Opinions are author’s own
Khloe Kardashian has posted a selfie on instagram wearing one of the traditional Muslim headdresses, the niqab.
The picture was taken whilst she was in Dubai and has come under fire from the public. Many people are questioning why commenters are calling the Kardashian’s selfie “beautiful” but Muslim women are under fire every day for doing the exact same thing.
This is very important, as it sums up what the West typically believe about cultural appropriation. It is completely fine to take a piece of someone else’s culture and turn it into your own, but the culture itself is somehow seen as lesser – a thought that constantly baffles.
Susan Scafidi told Jezebel that cultural appropriation is, “Taking intellectual property, traditional knowledge, cultural expressions, or artifacts from someone else’s culture without permission…This can include unauthorized use of another culture’s dance, dress, music, language, folklore, cuisine, traditional medicine, religious symbols, etc. It’s most likely to be harmful when the source community is a minority group that has been oppressed or exploited in other ways or when the object of appropriation is particularly sensitive, e.g. sacred objects.”
Khloe Kardashian has casually adopted a very important part of Islam for her own purposes. Muslim headdresses are constantly called oppressive by people who don’t understand them or refuse to try. This is very irritating that the Kardashian has not considered potential harm she might cause.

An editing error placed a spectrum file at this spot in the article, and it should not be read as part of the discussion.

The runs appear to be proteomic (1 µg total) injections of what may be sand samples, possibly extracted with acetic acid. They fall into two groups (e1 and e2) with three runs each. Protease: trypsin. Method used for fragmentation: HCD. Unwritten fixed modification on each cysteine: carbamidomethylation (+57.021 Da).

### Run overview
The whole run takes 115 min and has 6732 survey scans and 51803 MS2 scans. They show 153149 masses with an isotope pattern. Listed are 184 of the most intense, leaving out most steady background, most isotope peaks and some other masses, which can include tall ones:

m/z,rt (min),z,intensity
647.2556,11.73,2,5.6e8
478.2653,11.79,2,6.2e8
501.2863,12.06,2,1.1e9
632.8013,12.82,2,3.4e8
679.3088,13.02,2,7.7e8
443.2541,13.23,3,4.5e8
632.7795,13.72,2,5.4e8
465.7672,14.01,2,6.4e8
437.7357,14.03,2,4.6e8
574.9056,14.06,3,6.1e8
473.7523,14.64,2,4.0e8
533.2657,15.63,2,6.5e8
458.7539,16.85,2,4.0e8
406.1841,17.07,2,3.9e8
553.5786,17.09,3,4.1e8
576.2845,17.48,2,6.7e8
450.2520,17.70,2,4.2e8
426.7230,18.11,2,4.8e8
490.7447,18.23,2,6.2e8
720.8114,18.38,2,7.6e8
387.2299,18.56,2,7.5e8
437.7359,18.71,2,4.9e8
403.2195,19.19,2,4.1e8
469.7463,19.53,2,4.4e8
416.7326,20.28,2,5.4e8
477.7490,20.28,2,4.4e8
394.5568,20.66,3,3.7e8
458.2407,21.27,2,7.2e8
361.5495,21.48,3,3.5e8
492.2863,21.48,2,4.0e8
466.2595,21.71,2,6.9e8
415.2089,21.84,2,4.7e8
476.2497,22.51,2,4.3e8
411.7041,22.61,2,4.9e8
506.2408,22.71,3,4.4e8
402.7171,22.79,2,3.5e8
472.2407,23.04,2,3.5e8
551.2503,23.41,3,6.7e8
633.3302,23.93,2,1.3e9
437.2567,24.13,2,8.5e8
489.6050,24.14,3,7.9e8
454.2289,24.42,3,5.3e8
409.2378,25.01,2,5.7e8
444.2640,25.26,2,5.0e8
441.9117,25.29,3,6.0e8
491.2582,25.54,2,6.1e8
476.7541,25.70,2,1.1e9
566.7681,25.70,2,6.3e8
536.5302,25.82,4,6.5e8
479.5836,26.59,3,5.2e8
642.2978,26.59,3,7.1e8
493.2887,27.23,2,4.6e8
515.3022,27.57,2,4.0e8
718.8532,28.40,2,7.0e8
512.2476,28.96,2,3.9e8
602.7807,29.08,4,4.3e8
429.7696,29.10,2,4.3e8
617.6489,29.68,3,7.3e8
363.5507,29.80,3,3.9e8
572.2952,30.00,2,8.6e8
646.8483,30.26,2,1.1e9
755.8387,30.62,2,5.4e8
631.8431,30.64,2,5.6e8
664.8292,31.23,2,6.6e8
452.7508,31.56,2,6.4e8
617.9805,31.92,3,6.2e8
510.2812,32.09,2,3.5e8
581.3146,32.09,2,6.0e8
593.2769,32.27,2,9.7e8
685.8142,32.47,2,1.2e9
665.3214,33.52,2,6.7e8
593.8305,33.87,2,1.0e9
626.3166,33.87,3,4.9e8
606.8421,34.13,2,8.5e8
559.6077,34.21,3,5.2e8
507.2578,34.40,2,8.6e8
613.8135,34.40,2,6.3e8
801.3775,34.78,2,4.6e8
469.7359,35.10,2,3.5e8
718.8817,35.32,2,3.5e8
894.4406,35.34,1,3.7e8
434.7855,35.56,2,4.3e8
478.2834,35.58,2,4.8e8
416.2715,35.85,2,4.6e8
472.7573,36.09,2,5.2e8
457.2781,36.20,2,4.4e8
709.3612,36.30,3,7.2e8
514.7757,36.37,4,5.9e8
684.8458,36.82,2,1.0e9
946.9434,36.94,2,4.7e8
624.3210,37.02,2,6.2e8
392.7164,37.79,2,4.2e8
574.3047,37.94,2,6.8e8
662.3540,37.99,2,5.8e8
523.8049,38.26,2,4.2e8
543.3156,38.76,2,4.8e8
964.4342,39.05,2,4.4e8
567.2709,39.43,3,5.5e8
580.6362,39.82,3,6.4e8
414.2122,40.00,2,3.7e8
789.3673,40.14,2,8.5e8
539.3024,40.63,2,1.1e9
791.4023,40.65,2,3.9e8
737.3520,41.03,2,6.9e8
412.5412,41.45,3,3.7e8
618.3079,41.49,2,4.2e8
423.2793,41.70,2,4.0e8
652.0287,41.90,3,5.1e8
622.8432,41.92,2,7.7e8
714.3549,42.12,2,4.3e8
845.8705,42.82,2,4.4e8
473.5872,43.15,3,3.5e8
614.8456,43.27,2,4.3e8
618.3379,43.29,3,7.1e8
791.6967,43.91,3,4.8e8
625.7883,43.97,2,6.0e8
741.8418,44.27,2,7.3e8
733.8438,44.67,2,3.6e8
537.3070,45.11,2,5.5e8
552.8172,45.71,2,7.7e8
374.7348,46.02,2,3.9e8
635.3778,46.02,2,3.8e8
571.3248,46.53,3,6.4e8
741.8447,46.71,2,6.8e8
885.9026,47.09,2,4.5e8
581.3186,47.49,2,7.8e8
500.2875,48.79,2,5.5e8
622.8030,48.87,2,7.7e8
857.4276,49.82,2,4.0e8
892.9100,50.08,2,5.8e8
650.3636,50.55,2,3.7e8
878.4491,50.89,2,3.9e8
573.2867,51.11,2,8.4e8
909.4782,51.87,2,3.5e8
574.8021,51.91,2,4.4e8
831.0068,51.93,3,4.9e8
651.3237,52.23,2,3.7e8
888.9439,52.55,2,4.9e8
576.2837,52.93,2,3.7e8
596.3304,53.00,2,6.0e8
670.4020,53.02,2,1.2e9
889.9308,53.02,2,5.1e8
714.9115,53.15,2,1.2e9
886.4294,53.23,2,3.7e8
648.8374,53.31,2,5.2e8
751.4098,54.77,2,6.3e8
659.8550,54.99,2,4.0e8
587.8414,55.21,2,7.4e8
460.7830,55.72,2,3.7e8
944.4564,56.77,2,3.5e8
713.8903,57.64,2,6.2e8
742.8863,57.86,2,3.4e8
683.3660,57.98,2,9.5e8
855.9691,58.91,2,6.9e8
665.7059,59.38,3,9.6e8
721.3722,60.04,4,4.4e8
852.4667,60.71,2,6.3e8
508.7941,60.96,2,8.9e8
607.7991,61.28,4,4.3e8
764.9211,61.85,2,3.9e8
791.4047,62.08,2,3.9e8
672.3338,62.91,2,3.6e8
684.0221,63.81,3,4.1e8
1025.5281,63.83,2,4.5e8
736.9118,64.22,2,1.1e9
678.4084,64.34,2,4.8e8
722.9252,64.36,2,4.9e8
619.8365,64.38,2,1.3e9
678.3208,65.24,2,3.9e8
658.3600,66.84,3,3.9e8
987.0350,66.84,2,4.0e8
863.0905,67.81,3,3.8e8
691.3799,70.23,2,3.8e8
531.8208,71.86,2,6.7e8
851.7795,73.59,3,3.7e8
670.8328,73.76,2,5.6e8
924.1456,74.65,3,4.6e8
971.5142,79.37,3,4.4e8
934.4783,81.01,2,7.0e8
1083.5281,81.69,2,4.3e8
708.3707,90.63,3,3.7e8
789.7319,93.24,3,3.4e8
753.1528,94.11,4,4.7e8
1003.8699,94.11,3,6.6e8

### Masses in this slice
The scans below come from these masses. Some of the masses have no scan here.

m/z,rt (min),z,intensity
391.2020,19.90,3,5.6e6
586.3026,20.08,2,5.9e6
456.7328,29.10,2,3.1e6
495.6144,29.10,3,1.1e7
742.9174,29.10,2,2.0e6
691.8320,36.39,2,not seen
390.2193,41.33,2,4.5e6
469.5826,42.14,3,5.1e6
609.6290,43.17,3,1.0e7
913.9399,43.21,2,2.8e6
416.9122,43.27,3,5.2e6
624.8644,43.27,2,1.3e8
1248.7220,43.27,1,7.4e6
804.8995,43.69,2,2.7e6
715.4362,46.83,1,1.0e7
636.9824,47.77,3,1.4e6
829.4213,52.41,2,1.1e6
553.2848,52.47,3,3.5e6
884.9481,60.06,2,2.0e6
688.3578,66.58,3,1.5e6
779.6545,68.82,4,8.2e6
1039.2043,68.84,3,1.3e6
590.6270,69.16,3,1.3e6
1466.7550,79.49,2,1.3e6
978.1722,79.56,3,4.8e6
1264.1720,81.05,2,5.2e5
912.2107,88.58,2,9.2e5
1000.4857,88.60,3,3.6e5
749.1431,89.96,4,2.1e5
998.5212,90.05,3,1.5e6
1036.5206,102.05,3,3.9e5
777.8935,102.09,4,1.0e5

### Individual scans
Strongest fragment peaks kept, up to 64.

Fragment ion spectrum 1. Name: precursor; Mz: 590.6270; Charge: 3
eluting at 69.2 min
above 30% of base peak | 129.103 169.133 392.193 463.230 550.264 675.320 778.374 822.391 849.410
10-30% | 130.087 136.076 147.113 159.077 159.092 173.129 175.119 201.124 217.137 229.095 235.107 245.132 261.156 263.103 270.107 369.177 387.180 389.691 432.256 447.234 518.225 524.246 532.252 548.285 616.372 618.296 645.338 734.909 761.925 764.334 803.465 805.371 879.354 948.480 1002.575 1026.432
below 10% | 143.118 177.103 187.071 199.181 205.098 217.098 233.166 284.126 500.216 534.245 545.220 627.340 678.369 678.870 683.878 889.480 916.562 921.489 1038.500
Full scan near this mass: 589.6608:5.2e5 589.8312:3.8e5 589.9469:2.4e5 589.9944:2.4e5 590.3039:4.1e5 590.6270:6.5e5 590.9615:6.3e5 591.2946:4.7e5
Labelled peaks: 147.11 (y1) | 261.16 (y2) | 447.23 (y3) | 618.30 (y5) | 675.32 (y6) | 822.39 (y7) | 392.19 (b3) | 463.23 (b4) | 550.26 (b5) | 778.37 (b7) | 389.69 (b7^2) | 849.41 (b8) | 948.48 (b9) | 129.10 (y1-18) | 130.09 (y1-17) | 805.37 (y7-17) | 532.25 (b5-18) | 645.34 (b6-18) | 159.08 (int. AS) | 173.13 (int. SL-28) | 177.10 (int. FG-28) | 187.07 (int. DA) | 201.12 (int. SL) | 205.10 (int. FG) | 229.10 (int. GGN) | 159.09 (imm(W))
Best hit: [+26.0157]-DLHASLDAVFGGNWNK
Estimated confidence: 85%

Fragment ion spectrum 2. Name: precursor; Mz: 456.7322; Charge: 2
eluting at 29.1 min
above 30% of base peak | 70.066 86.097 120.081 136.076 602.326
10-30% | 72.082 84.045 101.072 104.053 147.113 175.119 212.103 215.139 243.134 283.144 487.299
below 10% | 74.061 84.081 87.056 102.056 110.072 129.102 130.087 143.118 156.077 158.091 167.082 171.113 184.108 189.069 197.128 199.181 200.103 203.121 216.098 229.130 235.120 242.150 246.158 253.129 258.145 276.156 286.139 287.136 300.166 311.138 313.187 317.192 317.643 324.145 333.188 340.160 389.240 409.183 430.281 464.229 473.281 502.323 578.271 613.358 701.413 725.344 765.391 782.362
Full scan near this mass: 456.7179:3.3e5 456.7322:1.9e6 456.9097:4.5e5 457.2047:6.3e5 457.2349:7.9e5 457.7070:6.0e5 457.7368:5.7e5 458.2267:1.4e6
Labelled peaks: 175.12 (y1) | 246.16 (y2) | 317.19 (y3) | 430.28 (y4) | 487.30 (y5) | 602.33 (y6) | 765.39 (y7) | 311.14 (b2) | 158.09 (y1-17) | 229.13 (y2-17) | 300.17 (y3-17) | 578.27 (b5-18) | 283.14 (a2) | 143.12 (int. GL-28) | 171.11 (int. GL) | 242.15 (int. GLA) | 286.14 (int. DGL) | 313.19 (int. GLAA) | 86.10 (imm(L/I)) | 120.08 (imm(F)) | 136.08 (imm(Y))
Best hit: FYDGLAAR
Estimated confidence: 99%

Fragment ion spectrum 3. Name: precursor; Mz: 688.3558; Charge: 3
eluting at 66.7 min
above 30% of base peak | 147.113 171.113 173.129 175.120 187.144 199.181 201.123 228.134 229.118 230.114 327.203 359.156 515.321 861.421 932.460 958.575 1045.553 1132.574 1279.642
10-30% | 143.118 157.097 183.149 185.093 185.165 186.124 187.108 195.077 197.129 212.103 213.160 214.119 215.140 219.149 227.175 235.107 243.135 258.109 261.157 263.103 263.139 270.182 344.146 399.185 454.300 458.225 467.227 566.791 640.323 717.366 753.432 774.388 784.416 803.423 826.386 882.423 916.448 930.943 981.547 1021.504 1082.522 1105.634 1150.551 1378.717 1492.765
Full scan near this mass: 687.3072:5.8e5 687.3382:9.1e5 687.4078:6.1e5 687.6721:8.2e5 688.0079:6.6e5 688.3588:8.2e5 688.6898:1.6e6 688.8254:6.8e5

However, as a counter argument to what I have just said, Khloe Kardashian is providing some representation of Muslim women, normalising the fact that they wear headdresses. I have always argued that representation is key to acceptance, of both the people around you and of yourself. She is showing that the headdress is so much more than the oppressive article of clothing it is constantly painted to be, that it can be beautiful.
Overall, though, if this were any other religious dress, I don’t think this debate would be happening. With 1 in 4 Australians finding that their feelings towards Muslims are negative in nature, with women having to constantly defend their right to wear their chosen religious clothing, the problem is with people not understanding that wearing a hijab or niqab or a burka is a choice these women make. It is their right to choose to do so, the Koran calling for both men and women to “cover and be modest.”
In the end, that debate comes down to the idea that society should be able to tell people, and more specifically women, how to dress. This is wrong because individual women own their individual body. No one should be telling them what to do with it in the slightest.
Khloe Kardashian probably should have thought twice when posting her niqab selfie. It is terrible that such a double standard exists when it comes to Muslim religious wear, however the reaction at people questioning this double standard is a positive step in the right direction.
In my research for this article, I found this article that explains each option of religious wear for Muslim women. It sums up why women wear their chosen scarf.
A version of this article was published here in 2015